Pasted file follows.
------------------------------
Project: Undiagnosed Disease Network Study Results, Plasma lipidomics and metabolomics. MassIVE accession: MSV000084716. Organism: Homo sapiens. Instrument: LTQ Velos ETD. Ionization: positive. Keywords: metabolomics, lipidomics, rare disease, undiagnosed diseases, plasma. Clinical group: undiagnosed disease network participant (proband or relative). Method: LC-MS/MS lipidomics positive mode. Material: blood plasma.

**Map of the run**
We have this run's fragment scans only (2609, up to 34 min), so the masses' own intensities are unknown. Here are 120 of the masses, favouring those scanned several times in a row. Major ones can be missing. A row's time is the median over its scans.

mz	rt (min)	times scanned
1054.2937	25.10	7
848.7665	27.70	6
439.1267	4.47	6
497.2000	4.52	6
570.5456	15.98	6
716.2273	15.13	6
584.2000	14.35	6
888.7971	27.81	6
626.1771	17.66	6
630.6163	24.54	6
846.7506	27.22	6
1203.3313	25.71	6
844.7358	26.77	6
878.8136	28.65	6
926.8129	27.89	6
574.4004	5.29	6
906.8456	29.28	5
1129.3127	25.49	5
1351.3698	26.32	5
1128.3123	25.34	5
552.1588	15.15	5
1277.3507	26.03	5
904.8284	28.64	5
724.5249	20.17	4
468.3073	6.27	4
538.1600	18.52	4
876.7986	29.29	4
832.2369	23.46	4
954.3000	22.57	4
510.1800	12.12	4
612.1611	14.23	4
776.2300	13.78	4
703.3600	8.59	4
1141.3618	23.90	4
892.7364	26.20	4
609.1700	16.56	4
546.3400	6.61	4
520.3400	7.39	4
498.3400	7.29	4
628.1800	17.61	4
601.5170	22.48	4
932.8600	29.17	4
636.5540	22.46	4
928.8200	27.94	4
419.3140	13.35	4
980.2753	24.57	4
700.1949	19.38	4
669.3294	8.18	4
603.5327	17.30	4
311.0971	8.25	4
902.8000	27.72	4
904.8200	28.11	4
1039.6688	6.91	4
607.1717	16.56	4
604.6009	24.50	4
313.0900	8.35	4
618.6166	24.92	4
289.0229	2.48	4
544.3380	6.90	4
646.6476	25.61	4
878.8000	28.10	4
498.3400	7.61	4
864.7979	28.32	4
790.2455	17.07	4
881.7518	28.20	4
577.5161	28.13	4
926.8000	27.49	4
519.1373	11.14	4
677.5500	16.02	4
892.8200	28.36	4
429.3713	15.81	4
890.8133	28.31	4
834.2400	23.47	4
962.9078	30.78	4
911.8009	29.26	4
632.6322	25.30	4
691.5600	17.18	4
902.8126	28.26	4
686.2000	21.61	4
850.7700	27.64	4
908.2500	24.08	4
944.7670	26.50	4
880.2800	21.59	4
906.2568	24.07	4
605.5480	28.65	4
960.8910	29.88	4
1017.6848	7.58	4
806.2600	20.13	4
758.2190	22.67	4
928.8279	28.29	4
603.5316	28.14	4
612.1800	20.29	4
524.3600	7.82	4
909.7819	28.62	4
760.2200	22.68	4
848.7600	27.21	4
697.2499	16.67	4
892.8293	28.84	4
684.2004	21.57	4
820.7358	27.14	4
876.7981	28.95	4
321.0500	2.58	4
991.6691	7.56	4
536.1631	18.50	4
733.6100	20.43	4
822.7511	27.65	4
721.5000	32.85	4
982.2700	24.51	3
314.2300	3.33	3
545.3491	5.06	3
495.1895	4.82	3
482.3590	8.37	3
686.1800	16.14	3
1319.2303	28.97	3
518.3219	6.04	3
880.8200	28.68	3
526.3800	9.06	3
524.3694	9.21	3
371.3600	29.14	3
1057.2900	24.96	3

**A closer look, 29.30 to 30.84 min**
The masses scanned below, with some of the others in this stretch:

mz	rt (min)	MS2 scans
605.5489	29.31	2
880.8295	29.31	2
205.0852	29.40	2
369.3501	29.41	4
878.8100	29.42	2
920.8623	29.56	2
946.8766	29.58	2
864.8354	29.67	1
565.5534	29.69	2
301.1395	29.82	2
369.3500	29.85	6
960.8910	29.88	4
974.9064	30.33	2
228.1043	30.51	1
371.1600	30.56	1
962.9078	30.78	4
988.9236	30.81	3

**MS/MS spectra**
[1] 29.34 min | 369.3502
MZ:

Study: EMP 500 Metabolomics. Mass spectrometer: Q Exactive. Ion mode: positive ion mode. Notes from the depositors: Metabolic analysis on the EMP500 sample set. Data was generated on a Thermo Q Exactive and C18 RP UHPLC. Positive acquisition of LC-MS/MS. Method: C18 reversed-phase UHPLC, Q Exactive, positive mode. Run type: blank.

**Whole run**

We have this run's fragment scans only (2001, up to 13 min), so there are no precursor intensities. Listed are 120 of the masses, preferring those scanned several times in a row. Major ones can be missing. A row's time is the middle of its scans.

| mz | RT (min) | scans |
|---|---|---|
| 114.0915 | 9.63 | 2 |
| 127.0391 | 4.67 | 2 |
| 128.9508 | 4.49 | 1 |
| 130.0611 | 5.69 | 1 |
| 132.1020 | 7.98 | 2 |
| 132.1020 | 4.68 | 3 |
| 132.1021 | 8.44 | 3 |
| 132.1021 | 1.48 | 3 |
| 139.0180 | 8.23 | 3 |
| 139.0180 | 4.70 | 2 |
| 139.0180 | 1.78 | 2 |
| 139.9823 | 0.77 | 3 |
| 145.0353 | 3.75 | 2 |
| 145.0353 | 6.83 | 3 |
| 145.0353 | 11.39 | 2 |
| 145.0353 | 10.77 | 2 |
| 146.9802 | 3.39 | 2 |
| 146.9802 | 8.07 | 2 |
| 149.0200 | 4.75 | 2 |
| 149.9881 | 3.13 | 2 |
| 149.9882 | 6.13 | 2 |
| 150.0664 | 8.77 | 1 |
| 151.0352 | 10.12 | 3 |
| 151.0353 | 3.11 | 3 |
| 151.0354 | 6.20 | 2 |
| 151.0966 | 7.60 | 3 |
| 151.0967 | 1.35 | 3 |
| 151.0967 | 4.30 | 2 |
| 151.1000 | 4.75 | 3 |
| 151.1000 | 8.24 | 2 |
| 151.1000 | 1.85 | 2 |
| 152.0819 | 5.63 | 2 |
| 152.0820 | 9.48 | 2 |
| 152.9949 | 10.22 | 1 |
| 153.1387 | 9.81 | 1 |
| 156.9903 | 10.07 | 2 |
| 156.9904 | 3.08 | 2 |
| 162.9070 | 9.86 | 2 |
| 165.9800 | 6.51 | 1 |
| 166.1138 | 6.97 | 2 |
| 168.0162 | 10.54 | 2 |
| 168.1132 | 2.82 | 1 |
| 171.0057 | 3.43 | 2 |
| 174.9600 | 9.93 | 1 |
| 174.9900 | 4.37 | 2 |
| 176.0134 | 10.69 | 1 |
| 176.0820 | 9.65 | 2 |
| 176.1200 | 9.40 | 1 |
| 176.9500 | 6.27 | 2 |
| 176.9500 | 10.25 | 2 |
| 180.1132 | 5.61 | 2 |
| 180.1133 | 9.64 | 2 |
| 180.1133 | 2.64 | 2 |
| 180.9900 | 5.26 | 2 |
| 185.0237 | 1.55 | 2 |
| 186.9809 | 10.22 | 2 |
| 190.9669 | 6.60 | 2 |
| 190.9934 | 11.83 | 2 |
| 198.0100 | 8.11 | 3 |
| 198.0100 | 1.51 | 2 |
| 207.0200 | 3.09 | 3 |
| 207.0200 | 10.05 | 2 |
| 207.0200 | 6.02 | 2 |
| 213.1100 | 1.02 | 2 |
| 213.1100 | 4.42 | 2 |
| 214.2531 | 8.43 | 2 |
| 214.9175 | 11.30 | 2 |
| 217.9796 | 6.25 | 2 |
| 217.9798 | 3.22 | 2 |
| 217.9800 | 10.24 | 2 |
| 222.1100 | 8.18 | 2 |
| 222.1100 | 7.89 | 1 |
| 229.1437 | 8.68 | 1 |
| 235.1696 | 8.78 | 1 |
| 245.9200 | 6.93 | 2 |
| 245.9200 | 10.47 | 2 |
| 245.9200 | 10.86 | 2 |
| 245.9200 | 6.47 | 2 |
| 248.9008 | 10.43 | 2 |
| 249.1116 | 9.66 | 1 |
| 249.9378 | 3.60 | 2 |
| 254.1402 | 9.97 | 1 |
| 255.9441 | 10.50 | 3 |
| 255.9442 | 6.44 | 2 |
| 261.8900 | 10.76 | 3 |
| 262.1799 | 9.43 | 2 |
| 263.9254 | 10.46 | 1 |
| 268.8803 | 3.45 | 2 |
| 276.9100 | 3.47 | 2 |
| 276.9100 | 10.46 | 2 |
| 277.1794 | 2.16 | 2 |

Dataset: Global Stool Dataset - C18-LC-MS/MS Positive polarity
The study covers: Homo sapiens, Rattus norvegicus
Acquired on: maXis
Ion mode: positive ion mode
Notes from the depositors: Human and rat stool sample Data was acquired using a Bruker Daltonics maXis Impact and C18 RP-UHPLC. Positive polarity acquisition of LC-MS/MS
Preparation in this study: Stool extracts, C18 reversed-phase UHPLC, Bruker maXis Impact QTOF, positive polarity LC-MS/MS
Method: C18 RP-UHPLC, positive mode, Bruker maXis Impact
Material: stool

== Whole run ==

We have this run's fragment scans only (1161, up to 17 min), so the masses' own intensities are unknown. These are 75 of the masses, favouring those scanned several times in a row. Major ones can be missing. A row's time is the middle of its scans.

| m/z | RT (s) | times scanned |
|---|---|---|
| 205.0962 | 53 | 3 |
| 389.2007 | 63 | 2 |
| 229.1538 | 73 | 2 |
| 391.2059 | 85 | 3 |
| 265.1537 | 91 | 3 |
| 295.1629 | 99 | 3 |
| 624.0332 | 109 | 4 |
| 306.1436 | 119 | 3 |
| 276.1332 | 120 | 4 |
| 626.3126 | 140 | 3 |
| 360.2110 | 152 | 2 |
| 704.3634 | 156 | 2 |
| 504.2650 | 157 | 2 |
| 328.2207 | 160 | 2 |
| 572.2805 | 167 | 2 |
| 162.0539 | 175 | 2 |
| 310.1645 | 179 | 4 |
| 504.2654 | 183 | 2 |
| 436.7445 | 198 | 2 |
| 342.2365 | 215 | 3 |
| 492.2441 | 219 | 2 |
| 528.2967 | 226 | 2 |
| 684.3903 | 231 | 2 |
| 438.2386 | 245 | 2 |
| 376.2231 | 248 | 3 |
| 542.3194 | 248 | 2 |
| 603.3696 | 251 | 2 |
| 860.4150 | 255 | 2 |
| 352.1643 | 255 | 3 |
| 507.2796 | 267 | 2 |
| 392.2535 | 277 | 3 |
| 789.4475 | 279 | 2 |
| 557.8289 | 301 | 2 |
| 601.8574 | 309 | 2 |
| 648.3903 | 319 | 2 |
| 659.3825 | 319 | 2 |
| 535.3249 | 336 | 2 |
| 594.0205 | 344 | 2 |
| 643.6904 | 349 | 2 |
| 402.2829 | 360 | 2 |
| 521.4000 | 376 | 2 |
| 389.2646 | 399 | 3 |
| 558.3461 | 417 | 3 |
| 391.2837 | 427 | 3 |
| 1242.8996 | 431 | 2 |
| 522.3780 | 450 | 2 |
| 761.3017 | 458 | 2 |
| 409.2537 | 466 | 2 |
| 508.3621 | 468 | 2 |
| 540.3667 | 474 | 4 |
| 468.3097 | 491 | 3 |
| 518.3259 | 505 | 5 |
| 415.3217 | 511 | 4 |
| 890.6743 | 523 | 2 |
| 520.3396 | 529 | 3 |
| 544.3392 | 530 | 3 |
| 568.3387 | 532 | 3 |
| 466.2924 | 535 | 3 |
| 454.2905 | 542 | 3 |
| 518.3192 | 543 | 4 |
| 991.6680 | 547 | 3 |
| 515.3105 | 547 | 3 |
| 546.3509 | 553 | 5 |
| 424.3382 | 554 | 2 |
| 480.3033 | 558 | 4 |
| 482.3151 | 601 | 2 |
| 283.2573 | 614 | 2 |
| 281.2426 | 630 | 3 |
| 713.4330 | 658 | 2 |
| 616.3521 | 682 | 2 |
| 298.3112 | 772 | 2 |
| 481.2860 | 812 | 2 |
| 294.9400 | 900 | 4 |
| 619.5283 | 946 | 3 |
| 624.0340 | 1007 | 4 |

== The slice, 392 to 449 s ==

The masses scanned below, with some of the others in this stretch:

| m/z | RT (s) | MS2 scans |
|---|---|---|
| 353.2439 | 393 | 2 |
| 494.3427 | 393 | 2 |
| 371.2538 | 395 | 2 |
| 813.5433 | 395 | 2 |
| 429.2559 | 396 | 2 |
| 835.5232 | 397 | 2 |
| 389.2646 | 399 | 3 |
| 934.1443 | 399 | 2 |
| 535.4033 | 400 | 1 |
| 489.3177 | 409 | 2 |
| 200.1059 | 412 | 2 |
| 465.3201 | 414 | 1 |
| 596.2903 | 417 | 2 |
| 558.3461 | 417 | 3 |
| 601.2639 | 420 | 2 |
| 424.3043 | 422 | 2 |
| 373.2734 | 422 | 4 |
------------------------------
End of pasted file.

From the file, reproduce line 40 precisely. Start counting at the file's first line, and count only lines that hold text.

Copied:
609.1700	16.56	4